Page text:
:: Liars :: Fillmore Auditorium :: October 14 ::
By Tiffany Childs
Liars is a band known for drastic musical shifts in each of their albums and their latest release, the self-titled Liars, is no different. With their mystical and heavy sound, Liars is a band that has grown used to gaining and alienating fans with every new release. Liars, however, may see the band gain more admirers than ever before because this isn’t just a reinvention; it’s a brand new start for the group, using a simplistic approach to songwriting that we haven’t seen or possibly even imagined coming from Liars.
In a recent interview with The Marquee, Aaron Hemphill (percussion/guitar/synth) told us that this tendency to change each album is actually purposeful and not just a reaction to their previous work. “When we are making an album we try to exhaust all the possibilities before moving on. We try to make it so everything is covered in whatever style we are doing. And then we make a natural transition to what we’re interested in next,” he said.
The band — Angus Andrew (vocals/guitar) and Julian Gross (drums) round out the trio — definitely covers every possible scenario when making an album. Their last release, Drums Not Dead, came with an entire multi-media package in which each track had three distinct short films. Although Liars leaves behind the 30-minute “sound collages” as well as the multi-media aspects, it is still an album that showcases the group’s creative ability and, according to Aaron, was just as much, if not more work due to how quickly they created it.
Andrew said of the record, “We aimed to make songs that weren’t going to require a concept. Aaron and I wanted to write songs that spoke for themselves in a more visceral way — like when you’re a teenager and things really mean a lot for you in a song.” So they went back and listened to bands they liked as teenagers, people like OMD, The Cure, and Siouxsie and The Banshees, and created songs to remind themselves of what it was like to be a teenager and have a record make a real impact on you.
Besides not being a “concept” album, Liars sees the band demonstrate a previously unseen range of music within one record. In past albums, Liars usually picked a specific genre, whether it be dance-punk or electro-acoustic experimentation. This album, however, jumps from Beach Boys-influenced melodies to no-fi electric shuffles, all without missing a beat. Hemphill told The Marquee, “It is exciting that people look for changes in each album,” but that there was a more common element than people often see. Ultimately, he says, what fans hear is not so different after all. It’s more of an emphasis on different parts of a song, rather than creating a whole new style each time they record.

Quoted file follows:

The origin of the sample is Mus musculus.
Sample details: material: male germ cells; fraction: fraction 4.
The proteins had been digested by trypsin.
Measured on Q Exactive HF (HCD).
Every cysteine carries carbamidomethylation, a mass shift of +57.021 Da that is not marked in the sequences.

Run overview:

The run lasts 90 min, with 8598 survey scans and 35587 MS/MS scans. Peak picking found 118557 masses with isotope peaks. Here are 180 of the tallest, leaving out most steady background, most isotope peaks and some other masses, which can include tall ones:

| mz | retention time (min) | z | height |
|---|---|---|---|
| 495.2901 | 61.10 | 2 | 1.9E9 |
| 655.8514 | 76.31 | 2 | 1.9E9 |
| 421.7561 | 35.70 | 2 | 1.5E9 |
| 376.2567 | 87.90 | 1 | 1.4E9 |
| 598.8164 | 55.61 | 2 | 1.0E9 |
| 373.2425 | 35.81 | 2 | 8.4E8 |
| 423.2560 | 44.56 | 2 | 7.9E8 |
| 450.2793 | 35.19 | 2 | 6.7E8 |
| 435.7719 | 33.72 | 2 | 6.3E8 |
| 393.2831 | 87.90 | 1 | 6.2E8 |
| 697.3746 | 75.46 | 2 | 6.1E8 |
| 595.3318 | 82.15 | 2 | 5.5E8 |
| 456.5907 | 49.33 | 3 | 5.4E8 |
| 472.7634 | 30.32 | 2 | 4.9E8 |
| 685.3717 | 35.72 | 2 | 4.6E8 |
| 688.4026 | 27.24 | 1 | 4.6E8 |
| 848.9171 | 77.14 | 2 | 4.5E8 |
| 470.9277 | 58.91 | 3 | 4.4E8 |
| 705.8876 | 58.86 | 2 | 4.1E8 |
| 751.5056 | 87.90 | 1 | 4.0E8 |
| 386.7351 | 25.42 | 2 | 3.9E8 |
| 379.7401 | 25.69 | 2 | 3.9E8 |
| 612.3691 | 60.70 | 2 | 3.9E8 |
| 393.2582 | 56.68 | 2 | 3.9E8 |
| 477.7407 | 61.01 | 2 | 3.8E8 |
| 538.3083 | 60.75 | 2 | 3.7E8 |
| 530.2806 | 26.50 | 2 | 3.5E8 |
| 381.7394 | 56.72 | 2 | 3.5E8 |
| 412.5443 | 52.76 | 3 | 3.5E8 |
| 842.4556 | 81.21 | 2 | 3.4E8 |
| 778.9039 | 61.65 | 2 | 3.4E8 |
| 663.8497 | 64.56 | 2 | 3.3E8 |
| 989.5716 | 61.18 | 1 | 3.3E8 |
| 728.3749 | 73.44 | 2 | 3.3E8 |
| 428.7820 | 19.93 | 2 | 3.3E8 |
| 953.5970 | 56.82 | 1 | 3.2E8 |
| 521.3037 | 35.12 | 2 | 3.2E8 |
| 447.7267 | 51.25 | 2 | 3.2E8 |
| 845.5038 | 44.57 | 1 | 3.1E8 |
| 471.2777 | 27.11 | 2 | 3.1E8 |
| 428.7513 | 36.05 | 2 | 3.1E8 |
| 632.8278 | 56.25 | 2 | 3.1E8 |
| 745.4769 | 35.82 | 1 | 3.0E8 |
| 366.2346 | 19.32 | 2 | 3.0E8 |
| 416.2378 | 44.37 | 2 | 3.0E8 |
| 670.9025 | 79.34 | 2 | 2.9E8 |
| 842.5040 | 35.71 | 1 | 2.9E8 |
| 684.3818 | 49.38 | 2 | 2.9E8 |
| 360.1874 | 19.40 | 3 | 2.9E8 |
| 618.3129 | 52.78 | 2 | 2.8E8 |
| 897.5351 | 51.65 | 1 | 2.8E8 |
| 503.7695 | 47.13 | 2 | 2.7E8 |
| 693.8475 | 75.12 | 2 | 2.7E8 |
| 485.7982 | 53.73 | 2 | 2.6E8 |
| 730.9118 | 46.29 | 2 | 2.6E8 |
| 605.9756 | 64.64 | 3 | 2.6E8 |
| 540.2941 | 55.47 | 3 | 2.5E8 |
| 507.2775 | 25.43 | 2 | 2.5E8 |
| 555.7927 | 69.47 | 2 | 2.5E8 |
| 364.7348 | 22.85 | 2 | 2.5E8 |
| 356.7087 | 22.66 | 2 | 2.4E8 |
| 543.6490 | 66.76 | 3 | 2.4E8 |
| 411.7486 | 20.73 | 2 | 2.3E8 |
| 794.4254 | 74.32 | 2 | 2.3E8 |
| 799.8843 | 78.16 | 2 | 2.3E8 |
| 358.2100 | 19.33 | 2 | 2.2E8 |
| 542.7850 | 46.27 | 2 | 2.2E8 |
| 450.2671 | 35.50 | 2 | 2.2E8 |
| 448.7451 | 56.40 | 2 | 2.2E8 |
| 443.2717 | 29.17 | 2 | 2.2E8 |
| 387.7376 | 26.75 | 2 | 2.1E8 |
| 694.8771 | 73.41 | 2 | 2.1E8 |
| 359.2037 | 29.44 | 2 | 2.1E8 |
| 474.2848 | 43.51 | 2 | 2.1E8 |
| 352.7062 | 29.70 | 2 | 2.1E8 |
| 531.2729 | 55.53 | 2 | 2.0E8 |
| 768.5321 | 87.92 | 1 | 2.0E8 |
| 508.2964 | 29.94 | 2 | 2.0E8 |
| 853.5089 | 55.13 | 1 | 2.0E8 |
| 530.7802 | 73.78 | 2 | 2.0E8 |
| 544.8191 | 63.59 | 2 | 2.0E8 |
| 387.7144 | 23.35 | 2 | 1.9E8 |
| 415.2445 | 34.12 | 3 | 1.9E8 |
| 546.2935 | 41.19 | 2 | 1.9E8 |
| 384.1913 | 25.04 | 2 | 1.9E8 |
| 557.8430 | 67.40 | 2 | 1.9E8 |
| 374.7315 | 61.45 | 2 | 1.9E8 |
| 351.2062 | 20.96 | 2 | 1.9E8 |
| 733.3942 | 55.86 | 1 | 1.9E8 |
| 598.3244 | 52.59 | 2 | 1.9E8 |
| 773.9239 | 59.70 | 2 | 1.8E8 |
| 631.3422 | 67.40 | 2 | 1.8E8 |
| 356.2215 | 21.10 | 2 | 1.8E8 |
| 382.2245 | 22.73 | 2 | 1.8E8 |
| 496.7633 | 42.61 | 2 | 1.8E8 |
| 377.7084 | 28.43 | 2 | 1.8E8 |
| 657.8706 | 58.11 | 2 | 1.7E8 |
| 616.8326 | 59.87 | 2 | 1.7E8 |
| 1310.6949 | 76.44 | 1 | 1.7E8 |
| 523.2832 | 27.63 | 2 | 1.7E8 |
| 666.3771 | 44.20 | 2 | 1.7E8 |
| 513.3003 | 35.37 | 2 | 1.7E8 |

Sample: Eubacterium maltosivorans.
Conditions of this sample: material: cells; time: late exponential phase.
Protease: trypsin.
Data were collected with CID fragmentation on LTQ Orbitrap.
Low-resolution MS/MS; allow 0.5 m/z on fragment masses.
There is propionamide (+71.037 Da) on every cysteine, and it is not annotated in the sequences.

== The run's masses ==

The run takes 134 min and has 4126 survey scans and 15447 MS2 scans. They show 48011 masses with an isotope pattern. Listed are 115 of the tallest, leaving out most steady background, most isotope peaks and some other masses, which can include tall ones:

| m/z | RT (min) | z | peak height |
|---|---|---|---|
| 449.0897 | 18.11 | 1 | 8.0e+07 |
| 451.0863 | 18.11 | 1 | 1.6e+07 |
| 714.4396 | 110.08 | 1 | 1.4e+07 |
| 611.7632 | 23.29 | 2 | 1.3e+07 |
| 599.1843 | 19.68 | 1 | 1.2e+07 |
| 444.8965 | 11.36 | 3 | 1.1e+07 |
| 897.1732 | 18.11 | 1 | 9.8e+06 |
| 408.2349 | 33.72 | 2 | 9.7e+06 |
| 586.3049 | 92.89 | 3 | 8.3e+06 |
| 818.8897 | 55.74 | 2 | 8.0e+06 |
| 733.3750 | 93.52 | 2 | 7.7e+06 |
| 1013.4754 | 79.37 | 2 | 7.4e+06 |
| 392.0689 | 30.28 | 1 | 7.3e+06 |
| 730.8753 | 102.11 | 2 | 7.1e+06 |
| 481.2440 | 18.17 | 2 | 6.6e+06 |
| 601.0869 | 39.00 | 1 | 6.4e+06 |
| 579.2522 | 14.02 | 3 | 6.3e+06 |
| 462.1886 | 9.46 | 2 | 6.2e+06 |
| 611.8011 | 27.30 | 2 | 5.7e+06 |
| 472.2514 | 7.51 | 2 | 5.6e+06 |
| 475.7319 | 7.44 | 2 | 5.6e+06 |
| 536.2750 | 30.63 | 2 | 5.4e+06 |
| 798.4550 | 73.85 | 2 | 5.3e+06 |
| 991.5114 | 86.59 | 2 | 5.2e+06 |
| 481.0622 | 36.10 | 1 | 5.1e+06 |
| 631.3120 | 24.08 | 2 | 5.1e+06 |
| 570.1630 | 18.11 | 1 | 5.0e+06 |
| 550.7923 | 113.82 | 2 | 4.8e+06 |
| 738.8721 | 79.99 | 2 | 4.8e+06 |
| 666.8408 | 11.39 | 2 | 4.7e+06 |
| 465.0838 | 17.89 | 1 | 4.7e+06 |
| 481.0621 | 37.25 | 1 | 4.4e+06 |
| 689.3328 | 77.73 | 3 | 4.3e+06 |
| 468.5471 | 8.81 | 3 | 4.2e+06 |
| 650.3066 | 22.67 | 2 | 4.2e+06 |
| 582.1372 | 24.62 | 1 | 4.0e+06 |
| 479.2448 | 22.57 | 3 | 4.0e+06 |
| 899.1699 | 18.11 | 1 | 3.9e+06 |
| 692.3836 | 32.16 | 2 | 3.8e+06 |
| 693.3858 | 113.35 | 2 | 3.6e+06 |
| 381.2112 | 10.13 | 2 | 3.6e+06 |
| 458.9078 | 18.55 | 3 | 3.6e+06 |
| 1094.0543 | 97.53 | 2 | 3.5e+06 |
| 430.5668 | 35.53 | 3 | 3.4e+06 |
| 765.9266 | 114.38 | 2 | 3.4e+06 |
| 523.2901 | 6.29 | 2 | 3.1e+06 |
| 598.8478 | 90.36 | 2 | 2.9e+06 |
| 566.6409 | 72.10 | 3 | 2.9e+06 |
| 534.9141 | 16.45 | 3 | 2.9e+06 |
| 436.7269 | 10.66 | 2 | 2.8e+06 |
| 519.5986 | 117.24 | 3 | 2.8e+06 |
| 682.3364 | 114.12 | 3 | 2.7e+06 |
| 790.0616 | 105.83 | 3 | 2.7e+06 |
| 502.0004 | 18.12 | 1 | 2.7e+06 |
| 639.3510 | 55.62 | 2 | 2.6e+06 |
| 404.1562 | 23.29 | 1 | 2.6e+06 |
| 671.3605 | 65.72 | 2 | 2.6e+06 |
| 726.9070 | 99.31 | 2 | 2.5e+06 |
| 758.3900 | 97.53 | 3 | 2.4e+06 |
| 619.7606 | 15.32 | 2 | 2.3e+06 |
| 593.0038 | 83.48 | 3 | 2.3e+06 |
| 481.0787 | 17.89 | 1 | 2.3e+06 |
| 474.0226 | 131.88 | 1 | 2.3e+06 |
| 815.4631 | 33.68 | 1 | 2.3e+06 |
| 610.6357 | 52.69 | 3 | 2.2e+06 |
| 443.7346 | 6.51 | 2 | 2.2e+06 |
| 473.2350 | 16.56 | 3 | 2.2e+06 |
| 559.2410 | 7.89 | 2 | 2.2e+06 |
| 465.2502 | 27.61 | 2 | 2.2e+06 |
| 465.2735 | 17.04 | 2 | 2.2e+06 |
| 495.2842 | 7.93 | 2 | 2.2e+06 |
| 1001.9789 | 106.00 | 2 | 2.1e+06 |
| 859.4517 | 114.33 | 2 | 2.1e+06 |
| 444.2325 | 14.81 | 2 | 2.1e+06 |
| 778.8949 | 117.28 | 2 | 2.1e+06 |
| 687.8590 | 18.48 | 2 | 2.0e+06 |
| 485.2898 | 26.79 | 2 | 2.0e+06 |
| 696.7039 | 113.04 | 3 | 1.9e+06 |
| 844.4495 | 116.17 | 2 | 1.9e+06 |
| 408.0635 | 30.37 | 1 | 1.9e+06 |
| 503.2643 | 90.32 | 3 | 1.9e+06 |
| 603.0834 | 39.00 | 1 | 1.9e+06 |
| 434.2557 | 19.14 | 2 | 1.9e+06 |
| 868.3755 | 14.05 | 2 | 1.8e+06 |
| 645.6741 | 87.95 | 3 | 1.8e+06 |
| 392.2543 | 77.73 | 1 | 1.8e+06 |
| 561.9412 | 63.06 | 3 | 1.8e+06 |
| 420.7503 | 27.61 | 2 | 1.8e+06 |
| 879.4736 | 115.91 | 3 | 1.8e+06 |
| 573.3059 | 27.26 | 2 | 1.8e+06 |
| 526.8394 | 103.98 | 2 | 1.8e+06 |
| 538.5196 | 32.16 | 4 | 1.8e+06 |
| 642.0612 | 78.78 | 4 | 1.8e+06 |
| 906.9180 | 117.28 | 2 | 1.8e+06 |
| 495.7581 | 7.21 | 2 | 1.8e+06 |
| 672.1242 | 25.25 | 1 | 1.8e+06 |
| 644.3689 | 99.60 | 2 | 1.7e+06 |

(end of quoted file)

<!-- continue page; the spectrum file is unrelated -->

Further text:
As Andrew mentioned, both he and Hemphill write the songs. What is a bit awe-inspiring is that they do it separately, sometimes half a world away from one another, as was the case for Liars — Andrew was in L.A. and Hemphill in Berlin — up until two weeks before recording. “We just send demos to one another. It’s rare that we come up with songs together,” Hemphill said. And even if their aim for the record’s sound is different, Andrew said he was more interested in the bass, while Hemphill focused on the “high-end trebly stuff,” they still met on the idea: “writing songs about freedom and teenage melodrama.”
The trio is taking those teenage melodrama songs on tour with Interpol and they are pretty pleased about the opportunity. “Interpol’s audience is pretty cool and open-minded and are responding well to us. It’s exciting to play for people who don’t know you when you convert them into fans,” Hemphill said of the tour.
In what must be taken with a little skepticism, Hemphill told The Marquee that Denver was his favorite place to play. And although he refused to say anything further, he did mention that they were all happy to be touring in general in America again, this time playing larger venues and previously unvisited states.
Playing in bigger places and new states definitely presents some challenges, though. “We certainly have different acoustic challenges now in the larger venues and the challenges are a little scary, but we’ve always been a band that wanted to do what is scary for us,” Hemphill concluded. However, with a fourth album release and touring as the opening act for Interpol, life for Liars must certainly be looking a little less scary.
:: Liars ::
::FIllmore Auditorium :: October 14 ::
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